On average, it takes seven barrels of water to create one barrel of beer. Most of the water used at the brewery is discharged as wastewater and flows to the sewer system. That’s not insignificant. Brewery water can be very expensive to treat.

When considering a new location, a brewer should look at the specific town’s wastewater regulations, permitting processes, and, if possible, talk to the town’s public works department before buying or leasing a property. Some towns charge a surcharge for industrial wastewater, so ask whether that particular town has a surcharge and what it is. Additionally, ask about the town’s capacity to treat wastewater – if your brewery really takes off and you’d like to expand, whether the town can support the added wastewater could be a significant wrinkle for your brewery down the road. Finally, consider putting contingencies into your purchase and/or lease documents that protect you in the event that you do not have the opportunity to research these issues fully before executing the documents.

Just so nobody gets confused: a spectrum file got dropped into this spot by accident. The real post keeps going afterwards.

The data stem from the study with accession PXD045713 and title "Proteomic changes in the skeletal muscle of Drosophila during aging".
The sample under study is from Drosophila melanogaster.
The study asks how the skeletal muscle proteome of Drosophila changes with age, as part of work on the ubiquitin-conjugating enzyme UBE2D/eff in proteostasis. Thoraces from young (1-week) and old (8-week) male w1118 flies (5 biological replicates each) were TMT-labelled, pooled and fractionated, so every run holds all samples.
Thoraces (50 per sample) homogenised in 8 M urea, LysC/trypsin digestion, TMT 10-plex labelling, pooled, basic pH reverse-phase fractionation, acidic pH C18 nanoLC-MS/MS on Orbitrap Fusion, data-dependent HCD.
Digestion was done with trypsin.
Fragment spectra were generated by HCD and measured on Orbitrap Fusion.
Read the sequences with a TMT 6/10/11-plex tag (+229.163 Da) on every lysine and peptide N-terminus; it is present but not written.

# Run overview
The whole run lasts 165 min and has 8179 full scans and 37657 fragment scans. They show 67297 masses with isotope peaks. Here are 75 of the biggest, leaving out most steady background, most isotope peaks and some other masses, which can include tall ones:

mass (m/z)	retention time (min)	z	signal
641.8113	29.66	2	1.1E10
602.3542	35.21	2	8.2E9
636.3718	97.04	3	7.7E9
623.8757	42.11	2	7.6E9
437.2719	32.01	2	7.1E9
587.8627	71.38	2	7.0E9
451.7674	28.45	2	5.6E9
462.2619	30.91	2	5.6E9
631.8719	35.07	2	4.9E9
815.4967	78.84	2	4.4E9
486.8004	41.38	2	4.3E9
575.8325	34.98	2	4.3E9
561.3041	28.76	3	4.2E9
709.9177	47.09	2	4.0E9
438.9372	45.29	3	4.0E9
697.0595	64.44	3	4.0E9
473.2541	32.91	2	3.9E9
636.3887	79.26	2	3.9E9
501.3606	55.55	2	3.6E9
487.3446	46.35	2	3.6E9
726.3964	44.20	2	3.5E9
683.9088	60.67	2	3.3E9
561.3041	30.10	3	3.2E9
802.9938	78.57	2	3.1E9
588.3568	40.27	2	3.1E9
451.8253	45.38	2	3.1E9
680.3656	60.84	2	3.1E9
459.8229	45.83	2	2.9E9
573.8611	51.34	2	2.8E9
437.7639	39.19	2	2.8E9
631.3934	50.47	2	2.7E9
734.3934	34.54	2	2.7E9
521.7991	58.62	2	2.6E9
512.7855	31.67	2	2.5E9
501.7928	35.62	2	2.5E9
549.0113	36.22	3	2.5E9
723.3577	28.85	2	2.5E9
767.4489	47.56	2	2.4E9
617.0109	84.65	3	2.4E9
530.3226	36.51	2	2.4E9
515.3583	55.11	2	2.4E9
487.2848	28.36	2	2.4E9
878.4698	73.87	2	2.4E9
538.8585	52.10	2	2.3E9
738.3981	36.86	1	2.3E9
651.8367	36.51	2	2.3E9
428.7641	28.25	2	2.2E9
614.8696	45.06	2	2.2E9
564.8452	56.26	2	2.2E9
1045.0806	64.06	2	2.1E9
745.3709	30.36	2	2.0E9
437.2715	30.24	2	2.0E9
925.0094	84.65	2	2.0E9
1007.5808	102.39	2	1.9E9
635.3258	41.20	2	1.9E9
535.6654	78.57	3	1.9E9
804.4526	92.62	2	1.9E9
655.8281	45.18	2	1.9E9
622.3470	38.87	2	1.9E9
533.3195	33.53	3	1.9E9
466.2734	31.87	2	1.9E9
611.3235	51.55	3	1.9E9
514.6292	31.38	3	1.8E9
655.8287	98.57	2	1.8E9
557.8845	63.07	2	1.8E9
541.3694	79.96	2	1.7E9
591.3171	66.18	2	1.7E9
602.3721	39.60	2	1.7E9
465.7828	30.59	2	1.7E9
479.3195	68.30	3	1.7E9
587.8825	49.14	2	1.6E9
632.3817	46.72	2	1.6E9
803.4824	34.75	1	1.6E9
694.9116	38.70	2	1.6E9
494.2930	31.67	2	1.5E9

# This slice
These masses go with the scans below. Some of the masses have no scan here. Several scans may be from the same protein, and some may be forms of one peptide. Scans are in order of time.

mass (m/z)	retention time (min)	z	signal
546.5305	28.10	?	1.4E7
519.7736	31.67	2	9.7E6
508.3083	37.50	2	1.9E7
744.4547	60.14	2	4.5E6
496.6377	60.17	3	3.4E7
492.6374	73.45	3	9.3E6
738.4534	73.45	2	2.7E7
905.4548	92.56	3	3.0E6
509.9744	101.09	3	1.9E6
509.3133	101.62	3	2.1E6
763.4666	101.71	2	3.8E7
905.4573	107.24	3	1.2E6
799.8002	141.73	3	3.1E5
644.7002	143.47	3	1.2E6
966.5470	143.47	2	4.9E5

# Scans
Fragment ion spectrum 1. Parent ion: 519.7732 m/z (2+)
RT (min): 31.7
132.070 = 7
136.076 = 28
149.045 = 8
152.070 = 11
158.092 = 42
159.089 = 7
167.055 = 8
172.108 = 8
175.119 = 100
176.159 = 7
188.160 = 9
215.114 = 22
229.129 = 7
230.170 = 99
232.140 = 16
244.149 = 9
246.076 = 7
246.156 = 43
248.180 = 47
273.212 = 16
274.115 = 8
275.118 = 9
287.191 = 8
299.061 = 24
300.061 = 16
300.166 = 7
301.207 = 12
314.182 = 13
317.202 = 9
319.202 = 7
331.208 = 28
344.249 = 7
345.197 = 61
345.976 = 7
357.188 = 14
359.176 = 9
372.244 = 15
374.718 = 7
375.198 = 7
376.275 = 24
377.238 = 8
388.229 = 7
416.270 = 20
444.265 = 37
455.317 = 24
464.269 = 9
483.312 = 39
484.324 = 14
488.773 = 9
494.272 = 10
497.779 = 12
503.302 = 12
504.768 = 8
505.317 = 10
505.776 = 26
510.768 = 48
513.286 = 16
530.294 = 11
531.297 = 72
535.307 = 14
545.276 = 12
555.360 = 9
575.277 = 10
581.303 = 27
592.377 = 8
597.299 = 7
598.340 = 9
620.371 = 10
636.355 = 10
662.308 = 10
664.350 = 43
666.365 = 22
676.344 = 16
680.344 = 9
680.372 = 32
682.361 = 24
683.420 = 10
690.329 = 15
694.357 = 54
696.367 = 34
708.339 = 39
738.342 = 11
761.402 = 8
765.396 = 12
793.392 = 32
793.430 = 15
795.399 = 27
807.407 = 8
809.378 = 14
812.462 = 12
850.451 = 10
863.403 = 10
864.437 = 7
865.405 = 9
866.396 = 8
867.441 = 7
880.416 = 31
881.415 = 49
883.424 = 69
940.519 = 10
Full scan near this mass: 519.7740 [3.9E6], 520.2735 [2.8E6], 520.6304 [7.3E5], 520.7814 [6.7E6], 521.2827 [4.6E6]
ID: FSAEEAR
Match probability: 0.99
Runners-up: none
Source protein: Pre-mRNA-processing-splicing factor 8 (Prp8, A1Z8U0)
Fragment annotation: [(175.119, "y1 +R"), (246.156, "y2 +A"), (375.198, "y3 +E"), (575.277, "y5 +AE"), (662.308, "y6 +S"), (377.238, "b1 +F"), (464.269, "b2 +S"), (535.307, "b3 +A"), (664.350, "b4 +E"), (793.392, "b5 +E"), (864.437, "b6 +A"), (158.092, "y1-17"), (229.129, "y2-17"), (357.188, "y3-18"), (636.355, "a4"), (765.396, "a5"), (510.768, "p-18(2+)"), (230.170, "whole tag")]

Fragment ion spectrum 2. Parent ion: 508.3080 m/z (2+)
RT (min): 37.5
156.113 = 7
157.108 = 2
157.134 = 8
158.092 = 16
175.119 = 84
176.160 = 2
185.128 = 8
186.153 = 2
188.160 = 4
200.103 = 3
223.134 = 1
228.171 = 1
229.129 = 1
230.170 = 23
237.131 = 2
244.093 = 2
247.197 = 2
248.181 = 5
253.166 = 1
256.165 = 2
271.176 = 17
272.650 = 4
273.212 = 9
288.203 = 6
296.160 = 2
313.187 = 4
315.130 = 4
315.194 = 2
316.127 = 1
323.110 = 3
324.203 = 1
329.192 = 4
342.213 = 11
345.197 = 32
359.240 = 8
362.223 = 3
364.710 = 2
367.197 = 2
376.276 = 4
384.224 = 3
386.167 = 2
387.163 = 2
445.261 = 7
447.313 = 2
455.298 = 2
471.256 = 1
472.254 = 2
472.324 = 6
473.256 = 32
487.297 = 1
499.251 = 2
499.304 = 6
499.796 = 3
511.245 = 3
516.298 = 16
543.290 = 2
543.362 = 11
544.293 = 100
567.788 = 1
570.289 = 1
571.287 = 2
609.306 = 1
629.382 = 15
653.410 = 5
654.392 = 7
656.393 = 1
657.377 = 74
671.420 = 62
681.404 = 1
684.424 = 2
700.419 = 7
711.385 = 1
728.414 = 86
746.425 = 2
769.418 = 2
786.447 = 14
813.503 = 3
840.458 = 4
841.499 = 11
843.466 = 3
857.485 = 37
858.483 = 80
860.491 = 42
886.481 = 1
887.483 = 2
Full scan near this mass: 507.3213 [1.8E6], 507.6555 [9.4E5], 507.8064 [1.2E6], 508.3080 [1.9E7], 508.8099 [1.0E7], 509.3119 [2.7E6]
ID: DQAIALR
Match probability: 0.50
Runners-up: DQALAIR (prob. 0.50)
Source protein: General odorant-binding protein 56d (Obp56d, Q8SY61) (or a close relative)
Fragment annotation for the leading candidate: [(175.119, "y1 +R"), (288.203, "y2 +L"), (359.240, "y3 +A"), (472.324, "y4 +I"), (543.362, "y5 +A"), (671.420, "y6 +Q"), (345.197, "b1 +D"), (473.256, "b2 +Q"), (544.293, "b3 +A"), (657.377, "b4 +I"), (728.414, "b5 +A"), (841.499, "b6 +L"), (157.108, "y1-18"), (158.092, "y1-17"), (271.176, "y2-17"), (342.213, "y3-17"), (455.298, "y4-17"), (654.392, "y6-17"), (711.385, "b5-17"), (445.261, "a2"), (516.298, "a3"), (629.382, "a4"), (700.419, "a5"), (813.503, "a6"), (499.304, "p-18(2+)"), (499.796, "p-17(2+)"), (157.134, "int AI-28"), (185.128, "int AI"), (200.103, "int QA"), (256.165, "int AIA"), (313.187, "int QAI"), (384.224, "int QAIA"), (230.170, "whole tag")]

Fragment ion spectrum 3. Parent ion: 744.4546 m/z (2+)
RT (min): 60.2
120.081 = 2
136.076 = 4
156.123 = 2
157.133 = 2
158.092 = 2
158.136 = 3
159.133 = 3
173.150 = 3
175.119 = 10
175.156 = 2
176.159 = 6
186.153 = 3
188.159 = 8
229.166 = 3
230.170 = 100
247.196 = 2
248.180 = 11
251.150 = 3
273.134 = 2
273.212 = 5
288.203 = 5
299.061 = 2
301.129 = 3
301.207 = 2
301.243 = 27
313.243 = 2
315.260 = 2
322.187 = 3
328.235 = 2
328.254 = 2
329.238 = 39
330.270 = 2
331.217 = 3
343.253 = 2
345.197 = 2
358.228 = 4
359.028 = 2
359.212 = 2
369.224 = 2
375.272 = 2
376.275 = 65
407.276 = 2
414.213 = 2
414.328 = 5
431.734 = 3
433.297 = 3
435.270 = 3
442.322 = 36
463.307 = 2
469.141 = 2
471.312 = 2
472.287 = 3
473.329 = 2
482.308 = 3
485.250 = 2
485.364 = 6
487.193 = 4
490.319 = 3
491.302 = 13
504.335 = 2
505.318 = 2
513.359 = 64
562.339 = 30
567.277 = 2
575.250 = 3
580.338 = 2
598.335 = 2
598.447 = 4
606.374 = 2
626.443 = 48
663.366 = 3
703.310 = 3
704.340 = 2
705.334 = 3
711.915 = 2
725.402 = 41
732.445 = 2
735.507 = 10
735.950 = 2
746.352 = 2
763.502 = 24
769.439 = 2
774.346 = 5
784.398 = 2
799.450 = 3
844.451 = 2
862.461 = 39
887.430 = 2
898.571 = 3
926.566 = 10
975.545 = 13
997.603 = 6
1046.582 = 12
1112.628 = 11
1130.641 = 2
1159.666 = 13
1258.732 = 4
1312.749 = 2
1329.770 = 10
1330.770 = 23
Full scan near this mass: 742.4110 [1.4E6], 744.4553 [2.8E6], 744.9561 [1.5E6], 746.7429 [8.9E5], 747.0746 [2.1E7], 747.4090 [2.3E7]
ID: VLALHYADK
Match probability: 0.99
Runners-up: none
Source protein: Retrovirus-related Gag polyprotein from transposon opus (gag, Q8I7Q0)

A few items to keep in mind in dealing with brewery wastewater are the concentration of biochemical oxygen demand (“BOD”), which is a measure of the nutrient value of wastewater, the concentration of total suspended solids (“TSS”), and the pH, which is essentially a scale that measures the acidity or basicity of an aqueous solution. Brewery wastewater is very high in sugar and alcohol, causing it to have a higher BOD. It may also contain suspended solids from the grains and hops used in the production process and has an irregular pH that could range from very low to very high, depending on the task the water was used for. These characteristics can be tricky to deal with, and should be a consideration for any brewery looking to purchase property.